Comment - Putting the Door into Adorable
Water, power, transport and other parts of the national infrastructure set the bar when it comes to securing assets, writes Michael Miles, director of Technocover.
Their security remit covers the spectrum of risks: from theft, vandalism and misadventure to the severest threats – terrorism and espionage – as well as protecting assets in the event of natural disaster, such as flooding.
With government dictates on security as a major driver, national infrastructure industries have embraced the use of physical protection equipment certified to rigorous third party approval systems. These include LPCB (Loss Prevention Certification Board) certification, an internationally respected approval system gaining increasing status for huge security applications in all areas, from infrastructure and the public sector, to retail and commerce. LPCB approves façade elements, such as doors, shutters and grilles, to a robust dedicated standard, LPS 1175 (specification for testing and classifying the burglary resistance of building components, strong-points and security enclosures). A widely recognised strength of LPCB is that products are subject to on-going appraisal: approval is not just based on a one-off test of a sample design.
Through regular audits LPCB certification ensures that the product continues to comply with the regime’s prevailing standards and revisions. This assures the specifier and end-user that the product on the market embodies the exact design and quality as the product which was originally tested and approved. This cannot be said of products certificated through the testing – the test results are no guarantee that future products will provide equivalent performance. Another strength of test regime: it accounts for intellectual strategies that could be used to break through a product’s defence, as well as physical attack.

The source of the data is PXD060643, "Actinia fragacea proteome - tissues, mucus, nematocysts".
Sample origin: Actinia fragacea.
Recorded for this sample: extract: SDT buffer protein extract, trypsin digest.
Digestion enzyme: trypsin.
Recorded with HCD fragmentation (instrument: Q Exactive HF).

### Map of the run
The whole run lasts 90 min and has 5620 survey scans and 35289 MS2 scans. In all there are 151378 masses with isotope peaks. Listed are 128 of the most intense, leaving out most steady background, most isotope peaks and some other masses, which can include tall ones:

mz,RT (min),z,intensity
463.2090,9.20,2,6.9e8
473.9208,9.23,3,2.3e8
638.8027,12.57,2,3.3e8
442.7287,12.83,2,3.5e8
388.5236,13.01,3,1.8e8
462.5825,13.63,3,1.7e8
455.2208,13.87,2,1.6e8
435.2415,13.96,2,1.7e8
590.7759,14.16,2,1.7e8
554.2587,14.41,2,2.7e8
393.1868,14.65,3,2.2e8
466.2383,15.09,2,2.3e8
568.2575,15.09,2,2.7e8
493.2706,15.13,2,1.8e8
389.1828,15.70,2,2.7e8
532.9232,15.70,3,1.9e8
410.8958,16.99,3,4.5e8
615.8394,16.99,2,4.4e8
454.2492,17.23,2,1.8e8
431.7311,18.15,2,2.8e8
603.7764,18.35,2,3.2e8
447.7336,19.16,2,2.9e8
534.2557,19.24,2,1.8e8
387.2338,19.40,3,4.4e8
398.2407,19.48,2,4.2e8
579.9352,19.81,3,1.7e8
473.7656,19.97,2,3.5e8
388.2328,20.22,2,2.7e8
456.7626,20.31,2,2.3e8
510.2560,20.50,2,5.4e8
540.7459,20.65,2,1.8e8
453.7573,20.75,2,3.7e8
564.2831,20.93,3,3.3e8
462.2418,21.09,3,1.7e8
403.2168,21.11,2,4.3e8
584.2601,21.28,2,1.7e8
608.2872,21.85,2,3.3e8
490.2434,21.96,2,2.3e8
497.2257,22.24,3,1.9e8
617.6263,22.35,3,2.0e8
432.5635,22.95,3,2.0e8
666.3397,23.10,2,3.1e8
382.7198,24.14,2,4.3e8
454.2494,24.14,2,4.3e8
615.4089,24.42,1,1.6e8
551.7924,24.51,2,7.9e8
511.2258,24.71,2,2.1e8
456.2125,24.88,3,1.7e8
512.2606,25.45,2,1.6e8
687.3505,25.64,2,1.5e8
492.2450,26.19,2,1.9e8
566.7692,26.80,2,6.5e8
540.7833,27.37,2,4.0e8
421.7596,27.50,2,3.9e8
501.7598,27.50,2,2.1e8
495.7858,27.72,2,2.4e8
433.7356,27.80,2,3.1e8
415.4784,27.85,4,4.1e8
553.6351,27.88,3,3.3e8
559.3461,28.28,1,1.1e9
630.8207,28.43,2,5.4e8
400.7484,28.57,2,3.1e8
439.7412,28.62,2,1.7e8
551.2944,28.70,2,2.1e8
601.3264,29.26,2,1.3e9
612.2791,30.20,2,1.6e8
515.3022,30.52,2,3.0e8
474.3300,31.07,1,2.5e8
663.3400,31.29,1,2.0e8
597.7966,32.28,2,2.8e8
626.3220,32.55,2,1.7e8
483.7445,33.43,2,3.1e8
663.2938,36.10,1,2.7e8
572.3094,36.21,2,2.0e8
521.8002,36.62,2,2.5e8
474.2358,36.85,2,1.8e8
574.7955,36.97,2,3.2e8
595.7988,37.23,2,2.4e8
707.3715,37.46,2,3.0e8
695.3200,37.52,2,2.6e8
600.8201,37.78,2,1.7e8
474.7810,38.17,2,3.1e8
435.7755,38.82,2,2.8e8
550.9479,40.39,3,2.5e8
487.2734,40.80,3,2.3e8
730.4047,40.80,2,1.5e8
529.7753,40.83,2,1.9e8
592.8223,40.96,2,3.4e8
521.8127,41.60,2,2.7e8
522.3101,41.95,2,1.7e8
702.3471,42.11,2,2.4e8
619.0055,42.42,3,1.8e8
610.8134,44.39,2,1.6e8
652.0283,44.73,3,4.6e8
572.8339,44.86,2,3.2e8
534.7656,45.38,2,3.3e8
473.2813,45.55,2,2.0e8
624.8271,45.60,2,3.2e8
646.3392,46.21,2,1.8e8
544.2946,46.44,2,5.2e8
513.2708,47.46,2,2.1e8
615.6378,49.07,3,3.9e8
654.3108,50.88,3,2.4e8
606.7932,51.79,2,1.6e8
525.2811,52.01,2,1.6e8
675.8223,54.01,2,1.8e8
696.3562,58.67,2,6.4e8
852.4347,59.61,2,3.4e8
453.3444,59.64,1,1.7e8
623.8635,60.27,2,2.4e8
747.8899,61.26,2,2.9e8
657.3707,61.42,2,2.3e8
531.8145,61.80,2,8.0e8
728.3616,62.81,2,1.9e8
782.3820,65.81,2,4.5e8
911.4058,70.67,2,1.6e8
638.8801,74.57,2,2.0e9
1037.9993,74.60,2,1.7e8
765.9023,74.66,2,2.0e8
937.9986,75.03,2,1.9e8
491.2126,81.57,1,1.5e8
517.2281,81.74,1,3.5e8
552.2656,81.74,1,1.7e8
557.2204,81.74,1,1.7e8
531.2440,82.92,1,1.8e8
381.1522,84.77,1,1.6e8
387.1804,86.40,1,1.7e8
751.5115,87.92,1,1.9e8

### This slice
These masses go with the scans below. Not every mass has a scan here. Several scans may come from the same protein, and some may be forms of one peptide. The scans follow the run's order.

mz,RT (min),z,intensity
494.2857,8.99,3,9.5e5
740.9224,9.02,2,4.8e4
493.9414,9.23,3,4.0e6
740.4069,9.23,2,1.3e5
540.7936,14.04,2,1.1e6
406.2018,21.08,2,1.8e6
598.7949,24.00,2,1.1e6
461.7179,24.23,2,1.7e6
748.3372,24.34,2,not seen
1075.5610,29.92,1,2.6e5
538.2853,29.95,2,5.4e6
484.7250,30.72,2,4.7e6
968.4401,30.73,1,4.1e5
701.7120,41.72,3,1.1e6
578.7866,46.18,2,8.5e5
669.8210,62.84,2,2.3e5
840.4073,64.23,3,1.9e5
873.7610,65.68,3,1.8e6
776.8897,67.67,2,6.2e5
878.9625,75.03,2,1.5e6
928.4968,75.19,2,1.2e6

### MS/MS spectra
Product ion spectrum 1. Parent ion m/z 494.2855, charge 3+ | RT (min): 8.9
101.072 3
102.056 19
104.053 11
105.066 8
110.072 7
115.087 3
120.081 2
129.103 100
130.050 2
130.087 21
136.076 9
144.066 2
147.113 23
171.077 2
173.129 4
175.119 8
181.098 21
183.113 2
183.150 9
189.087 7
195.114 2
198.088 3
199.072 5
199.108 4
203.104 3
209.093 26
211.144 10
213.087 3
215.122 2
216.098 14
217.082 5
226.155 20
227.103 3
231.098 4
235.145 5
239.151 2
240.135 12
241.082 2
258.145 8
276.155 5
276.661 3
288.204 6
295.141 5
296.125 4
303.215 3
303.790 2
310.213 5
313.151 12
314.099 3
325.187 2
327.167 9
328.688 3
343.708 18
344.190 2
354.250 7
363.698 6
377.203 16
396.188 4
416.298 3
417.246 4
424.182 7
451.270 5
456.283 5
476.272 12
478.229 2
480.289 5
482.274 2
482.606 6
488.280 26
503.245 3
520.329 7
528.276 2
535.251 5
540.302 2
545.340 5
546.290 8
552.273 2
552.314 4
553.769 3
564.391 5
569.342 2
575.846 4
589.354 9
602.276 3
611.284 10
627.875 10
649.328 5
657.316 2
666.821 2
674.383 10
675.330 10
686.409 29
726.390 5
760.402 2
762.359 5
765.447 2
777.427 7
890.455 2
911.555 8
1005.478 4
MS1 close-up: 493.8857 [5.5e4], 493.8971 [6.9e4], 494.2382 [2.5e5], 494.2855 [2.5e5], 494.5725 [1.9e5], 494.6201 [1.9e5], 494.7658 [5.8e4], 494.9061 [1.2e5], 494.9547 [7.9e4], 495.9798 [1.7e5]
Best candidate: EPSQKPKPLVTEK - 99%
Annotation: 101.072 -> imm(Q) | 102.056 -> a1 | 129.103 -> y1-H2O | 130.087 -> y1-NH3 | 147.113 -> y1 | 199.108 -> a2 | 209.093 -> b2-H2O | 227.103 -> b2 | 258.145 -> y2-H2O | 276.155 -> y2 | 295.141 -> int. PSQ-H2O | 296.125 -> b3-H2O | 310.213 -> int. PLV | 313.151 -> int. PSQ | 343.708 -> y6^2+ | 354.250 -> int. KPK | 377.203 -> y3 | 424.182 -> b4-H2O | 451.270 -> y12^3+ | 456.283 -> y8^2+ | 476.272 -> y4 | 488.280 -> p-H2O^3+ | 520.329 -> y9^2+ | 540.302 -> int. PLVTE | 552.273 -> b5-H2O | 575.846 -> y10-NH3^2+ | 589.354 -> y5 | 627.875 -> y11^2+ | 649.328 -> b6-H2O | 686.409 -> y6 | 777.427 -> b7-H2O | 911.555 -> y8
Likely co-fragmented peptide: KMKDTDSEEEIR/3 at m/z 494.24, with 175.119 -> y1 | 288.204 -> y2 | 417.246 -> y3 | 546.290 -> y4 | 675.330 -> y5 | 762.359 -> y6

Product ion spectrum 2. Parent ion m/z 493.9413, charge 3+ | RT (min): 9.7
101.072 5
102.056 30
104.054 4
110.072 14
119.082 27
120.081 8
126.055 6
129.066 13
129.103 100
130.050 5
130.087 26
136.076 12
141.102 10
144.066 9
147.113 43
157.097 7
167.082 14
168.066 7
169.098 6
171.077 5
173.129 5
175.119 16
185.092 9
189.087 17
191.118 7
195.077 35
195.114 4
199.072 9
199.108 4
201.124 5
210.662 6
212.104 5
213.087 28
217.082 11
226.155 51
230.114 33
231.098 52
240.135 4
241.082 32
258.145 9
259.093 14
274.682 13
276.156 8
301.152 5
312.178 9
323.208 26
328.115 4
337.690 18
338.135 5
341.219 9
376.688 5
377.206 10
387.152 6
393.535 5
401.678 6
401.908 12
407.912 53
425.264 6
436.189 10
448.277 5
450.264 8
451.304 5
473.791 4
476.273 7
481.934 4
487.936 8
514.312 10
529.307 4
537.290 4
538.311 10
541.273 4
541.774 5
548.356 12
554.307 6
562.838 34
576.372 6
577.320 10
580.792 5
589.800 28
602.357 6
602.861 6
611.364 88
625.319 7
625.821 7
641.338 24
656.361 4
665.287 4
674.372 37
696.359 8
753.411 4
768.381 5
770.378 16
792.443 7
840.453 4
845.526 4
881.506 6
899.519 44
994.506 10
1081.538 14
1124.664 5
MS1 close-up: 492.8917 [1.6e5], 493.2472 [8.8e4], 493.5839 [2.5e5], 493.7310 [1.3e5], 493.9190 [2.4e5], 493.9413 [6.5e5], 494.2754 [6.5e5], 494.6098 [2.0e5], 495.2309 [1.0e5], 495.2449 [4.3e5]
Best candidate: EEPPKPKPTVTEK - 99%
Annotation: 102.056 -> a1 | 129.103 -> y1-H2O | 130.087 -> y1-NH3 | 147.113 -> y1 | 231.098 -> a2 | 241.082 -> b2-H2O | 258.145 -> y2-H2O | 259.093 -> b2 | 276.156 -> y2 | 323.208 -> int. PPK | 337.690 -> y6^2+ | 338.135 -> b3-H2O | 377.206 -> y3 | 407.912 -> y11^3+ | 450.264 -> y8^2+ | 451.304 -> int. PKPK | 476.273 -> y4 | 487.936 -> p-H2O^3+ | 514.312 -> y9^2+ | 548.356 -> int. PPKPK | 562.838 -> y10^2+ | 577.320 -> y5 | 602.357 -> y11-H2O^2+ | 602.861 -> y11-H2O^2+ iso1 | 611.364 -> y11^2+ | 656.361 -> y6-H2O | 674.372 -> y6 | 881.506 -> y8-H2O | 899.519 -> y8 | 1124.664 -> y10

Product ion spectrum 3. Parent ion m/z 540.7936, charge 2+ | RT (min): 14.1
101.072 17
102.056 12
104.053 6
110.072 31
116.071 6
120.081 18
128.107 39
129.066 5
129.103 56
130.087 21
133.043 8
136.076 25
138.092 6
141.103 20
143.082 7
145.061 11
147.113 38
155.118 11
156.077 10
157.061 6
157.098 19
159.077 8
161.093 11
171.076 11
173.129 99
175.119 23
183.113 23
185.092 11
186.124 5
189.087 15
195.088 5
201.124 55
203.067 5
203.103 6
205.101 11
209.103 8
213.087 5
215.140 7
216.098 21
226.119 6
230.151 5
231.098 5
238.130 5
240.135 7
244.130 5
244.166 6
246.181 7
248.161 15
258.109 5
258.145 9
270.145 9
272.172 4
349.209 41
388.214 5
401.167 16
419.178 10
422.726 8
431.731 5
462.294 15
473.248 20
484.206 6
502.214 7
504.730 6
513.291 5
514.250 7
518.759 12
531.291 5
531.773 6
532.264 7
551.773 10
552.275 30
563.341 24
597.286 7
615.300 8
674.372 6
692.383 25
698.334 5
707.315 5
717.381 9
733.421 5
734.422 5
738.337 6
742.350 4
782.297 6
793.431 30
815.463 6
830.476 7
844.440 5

Government resting regimes, which are based on type tests, have been the traditional source of approval for high security equipment for infrastructure projects. Now, the benefits of LPCB’s on-going audit are being recognised, and it is gradually being endorsed within many sectors as an acceptable alternative.
These aspects of LPCB provide the basis of a sound and dependable security approval system. Not only is it trusted for the most demanding applications such as infrastructure, it also gives the experienced manufacturer scope to realise cost savings without compromising performance. A recent innovation from Technocover, the security and structural support specialist, provides a good example of this. The company launched the first security door to achieve testing and certification to LPS 1175 (issue 6) security rating 5 with a single rather than three-point locking device, providing a cost saving to end-users. The development is down the integrity of the LPCB testing regime and Technocovers particular design blueprint that has produced one of the most extensive ranges of LPCB approved security products./ these include LPCB access covers, door, cabinets, louvre vents, cylinder clamps enclosures and buildings serving sectors of the security market through the companies specialist brands, Technocover and TechnoRail and the considerable security portfolios offered. This demonstrates the importance of specifying doors and locks that have gained third party approval of security performance in combination, and not just as independent systems.
In this case, Technocover’s LPCB 5 door and the particular design of single point lock used have created a unit that has stood up to LPCB Level 5 testing during the certification programme. It introduced the idea that three-point locking is not necessarily a pre-requisite for LPCB approval. In all, specifiers can choose from a possible 90 options forming part of the certification programme for the Sentinel UltraSecure LPCB Level 5 door. This is based on three door types – entry only, exit only, entry and exit – which will each be available with 30 ironmongery options (key and lever handle, solenoid, punch-pad, thumb-turn and lever, full width panic bar, etc). The single lever lock is also available on LPCB approved Level 3 and 4 doors.
Technocover are exhibiting at Counter Terror Expo 30th April – 1st May, 2014 Olympia, London – Stand B70
About the author:
Michael Miles is Managing Director of Technocover.